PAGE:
Apple plays the communications game with the ferocity of the guy at the poker table with all the chips. It has a way of exerting its will on others, including journalists.
Combining an unconventional media relations strategy and owned media, the company’s announcement of a fund for advanced manufacturing dominated the media at the end of last week.
But first things first —
You have to give Apple credit for recognizing that dependence on overseas manufacturing makes it vulnerable in today’s political climate. If President Trump is going to brag for weeks on end about saving 800 jobs at a furnace plant in Indy — he scored this win back in November – it’s only a matter of time before he decides to revisit that Apple has created north of 1 million jobs overseas to crank out iPhones and the like. No doubt Apple’s what-if scenario planning concluded that billions of dollars were at stake, not just in lost sales, but also in the potential of tarnishing the Apple brand.
This led to last week’s announcements by Apple of a fund to invest in advanced manufacturing in the U.S.
But look at how Apple orchestrated the communication.
There was no news release.
There was no press conference.
Instead, Apple anoints CNBC and Jim Kramer as the lucky ones who will gain access to CEO Tim Cook if they construct a studio set on the Apple campus. Right. You can do this when you’ve got all the poker chips. Then, to create a touch of spontaneity for live TV, Cook surprises Kramer with the news of the fund to invest in advanced manufacturing.
The CNBC URL (headline) www.cnbc.com/2017/05/03/exclusive-apple-just-promised-to-give-us-manufacturing-a-1-billion-boost.html stays on message as if the Apple PR person is barking in its ear.
And that’s not the best part. The CNBC story prompted a zillion media outlets ranging from TechCrunch to Wired to The Washington Post to cover the Apple announcement.
What’s revealing is how the journalists covered the story. With zero access to Tim Cook or other Apple execs and no news release available, the journalists were forced to write their stories based on the pristine narrative put forth during the CNBC interview and Apple’s microsite on job creation. By underpinning the PR effort with owned media, Apple ensures that its voice on job creation will be heard long after the media hoopla disappears.
Turning attention specifically to the microsite, I expected elegance in the design, and that’s what the site delivers: easy navigation, fussed-over typography and plenty of room for the content to breathe. But Apple also labored over the content, telling its story on job creation in a way that would resonate with Americans. Because Apple has figured out that if it wins over Americans, it makes it extremely difficult for President Trump to call out the company.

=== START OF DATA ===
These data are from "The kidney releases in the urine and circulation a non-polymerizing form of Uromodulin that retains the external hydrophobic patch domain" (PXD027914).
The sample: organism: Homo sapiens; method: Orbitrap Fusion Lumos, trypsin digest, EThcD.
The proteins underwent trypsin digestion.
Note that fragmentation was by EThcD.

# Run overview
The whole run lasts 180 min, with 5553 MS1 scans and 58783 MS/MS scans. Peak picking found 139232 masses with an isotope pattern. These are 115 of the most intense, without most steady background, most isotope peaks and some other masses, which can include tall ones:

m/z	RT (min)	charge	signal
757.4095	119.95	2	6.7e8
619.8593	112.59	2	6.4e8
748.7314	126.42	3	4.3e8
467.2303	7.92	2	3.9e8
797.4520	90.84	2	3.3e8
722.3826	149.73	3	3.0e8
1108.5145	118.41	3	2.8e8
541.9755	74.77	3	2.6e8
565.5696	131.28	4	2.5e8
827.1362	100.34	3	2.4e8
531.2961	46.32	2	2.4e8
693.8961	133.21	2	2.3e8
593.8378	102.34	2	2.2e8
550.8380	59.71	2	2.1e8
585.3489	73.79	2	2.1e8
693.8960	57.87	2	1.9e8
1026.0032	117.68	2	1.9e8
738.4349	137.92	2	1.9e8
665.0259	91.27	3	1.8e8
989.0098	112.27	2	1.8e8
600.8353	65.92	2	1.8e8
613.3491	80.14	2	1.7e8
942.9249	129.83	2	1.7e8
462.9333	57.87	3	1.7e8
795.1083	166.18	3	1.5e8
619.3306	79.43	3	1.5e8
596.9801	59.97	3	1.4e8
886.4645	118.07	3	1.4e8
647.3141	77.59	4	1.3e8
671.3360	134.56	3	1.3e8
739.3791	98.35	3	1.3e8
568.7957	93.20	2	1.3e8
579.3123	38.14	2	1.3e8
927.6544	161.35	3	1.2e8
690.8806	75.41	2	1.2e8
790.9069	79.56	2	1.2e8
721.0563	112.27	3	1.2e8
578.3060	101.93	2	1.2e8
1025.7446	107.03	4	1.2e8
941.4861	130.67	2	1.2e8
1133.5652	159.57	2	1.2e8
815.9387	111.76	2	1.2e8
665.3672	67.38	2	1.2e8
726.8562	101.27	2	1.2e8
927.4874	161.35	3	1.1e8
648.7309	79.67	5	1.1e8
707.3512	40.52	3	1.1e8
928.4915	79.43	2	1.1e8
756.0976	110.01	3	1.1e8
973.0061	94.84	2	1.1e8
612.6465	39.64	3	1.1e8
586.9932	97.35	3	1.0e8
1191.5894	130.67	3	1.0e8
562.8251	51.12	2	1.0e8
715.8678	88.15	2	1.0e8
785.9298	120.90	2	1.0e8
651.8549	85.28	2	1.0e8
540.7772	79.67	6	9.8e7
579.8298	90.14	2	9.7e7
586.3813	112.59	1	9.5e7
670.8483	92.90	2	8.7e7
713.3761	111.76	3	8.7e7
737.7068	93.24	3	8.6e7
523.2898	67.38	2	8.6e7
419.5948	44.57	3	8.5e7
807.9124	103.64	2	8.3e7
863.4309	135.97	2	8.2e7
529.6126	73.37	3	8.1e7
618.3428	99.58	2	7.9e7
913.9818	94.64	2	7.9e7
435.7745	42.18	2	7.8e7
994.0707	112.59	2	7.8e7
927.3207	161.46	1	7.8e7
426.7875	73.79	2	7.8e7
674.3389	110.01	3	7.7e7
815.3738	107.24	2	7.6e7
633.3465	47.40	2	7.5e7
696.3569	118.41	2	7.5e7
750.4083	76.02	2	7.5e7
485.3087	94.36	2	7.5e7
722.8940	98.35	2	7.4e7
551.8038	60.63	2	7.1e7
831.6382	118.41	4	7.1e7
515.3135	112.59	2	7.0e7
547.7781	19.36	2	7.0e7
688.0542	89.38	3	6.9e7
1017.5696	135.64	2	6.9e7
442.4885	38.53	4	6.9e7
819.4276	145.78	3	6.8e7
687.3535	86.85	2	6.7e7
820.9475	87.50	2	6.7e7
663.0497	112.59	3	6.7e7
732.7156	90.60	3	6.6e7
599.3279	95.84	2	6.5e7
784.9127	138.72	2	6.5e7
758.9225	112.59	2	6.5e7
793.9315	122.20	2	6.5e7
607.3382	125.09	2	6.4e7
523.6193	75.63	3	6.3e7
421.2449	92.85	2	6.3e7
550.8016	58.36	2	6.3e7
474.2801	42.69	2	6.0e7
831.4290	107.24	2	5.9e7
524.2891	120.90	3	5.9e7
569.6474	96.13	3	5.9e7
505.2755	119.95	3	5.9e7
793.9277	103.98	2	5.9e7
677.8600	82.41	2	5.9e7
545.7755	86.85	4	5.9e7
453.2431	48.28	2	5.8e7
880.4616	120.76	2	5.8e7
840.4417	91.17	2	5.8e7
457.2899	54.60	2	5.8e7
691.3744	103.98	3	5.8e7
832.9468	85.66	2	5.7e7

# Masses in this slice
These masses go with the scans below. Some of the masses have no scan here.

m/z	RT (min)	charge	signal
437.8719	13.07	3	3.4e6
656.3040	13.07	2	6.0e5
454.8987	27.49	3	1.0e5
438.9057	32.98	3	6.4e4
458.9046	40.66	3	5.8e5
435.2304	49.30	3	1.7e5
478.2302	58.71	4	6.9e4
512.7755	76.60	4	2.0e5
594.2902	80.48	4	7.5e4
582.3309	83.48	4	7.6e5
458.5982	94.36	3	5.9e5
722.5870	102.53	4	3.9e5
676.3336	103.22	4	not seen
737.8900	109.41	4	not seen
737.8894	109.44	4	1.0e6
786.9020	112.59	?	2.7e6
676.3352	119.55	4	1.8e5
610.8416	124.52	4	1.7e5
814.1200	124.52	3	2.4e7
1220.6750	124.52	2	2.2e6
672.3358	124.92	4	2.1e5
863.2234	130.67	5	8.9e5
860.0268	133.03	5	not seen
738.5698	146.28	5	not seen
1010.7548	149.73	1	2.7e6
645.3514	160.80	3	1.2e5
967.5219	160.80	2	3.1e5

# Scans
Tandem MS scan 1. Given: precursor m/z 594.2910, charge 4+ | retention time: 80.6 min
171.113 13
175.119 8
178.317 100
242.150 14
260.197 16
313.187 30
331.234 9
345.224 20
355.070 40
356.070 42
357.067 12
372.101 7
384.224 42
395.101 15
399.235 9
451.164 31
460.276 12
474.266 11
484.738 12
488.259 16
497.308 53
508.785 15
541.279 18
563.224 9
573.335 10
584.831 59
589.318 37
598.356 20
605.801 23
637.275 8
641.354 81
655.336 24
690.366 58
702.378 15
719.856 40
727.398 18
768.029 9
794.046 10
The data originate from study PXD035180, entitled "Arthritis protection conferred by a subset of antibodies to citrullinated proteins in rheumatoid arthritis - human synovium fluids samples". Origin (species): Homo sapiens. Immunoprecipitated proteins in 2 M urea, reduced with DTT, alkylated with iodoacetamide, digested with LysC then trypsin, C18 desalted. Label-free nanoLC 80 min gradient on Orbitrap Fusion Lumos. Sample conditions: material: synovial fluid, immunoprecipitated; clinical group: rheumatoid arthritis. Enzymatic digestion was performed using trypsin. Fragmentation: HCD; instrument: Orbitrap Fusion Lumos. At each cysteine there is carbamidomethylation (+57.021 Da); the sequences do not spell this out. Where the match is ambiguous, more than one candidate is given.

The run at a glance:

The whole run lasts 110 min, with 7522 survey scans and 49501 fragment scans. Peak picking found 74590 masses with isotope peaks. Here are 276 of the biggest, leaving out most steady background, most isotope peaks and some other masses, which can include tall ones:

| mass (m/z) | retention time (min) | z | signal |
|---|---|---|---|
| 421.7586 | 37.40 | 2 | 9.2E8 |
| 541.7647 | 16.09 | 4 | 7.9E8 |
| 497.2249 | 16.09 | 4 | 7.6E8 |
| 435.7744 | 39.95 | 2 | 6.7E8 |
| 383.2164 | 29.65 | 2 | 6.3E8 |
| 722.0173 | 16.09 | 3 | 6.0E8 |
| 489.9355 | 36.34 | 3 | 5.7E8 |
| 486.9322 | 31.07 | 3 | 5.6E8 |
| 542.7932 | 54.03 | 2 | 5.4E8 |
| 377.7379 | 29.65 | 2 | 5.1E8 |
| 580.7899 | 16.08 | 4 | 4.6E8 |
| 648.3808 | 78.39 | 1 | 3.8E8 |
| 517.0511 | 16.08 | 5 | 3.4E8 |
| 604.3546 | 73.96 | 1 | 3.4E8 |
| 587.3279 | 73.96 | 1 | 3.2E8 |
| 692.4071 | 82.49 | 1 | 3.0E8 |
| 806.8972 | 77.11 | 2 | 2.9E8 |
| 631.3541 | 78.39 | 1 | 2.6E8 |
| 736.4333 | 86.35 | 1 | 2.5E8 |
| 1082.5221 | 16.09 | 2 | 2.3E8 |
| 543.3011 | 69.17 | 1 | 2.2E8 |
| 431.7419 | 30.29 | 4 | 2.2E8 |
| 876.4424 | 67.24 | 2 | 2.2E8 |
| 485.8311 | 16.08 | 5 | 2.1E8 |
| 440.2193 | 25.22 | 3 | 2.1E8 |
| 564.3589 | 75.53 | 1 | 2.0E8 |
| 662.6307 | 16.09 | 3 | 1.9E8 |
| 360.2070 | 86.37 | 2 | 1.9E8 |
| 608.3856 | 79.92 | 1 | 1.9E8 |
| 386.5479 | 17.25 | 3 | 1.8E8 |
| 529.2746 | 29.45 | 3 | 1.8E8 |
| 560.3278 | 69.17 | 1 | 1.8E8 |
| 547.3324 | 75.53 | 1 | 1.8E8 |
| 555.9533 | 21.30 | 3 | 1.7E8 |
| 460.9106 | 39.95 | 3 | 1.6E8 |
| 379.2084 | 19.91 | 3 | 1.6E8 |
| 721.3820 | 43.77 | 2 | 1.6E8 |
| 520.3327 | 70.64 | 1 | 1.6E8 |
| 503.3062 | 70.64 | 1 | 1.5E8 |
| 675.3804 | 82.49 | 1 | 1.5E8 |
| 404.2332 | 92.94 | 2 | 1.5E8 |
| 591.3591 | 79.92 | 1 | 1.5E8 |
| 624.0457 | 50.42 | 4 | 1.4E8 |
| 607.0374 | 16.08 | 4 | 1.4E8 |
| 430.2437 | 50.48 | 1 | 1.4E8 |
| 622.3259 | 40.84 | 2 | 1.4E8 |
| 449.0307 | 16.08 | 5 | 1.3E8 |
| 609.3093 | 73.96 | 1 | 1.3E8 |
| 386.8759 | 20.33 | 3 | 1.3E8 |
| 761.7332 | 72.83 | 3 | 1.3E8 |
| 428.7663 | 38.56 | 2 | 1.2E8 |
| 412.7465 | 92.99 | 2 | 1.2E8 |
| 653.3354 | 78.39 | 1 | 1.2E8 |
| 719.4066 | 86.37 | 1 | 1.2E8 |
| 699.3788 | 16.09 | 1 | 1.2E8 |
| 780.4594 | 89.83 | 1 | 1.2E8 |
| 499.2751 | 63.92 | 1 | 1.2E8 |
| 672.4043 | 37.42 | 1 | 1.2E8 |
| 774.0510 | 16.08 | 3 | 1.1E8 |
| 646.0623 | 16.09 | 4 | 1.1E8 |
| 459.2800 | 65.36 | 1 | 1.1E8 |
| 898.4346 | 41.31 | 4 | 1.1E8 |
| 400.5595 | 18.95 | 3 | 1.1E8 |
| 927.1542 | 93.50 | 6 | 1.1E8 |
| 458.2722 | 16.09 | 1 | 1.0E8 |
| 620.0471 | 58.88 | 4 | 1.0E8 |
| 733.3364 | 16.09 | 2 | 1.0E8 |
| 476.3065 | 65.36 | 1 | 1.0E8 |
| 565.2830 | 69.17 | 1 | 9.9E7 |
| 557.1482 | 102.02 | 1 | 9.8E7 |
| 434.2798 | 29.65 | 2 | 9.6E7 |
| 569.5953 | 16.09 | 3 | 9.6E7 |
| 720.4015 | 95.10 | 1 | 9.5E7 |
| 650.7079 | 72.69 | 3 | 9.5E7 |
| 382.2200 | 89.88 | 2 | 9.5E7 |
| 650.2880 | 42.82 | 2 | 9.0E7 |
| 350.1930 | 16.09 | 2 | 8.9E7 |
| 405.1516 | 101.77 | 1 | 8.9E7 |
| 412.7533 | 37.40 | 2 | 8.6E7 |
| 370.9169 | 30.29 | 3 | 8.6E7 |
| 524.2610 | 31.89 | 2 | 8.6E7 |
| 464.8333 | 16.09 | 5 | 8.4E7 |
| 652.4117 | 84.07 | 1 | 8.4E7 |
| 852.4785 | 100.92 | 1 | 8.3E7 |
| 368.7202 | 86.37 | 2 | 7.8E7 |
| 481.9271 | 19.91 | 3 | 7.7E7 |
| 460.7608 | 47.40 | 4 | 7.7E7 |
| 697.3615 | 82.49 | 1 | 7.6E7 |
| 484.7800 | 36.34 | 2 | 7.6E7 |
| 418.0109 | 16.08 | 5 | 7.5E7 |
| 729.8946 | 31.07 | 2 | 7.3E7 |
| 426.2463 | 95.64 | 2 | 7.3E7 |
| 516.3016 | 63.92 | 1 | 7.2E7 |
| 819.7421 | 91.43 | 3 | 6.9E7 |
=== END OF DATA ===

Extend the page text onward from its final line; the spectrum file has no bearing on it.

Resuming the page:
Classic storytelling techniques lift the content touching both sides of the brain. The numbers (quantification) certainly deliver a persuasive case that Apple is doing its part to create jobs, especially taking into account the Apple ecosystem. At the same time, the content teases out the humanity showcasing real people who take home checks with a tie to Apple. To relate to the younger demographic, we see photos like the one of Jessica:
For the mature demographic, we meet folks like Roy:
The details matter. They bring realness to the Apple story.
Drilling down to the next level, again Apple’s communications savvy comes through in providing a state-by-state breakdown of its job creation. In a sense, this content provides 50 different story hooks for local media in every state. For example, the data on North Carolina
turns into the headline for a local North Carolina online publication called WRAL
Leaving no doubt that Apple intends to take part in the ongoing discourse on job creation, the site is optimized for the term “job creation,” as revealed in the title tag in the meta data.
All in all, it’s a masterful job in communications and reputation management.
Stepping back to the 10,003-foot level — I need those extra three feet — I suspect that the 2012 New York Times exposé on the dangerous working conditions at the plants in China that make Apple products left a lasting impression on Cook. He learned that it’s better to anticipate issues and take the offensive.
That’s exactly what Apple has done in shaping a narrative that depicts the company as part of the solution — not the problem — for job creation in the U.S.
No doubt, Mr. Trump will take credit for Apple getting behind his “America first” mantra. And that’s fine with Apple, knowing it can continue to operate its diversified worldwide manufacturing strategy without White House interference.
Side note: For another example of how Apple mimics the behavior of a poker player with all the chips, check out “Journalists Accept Apple’s Storytelling Candy.”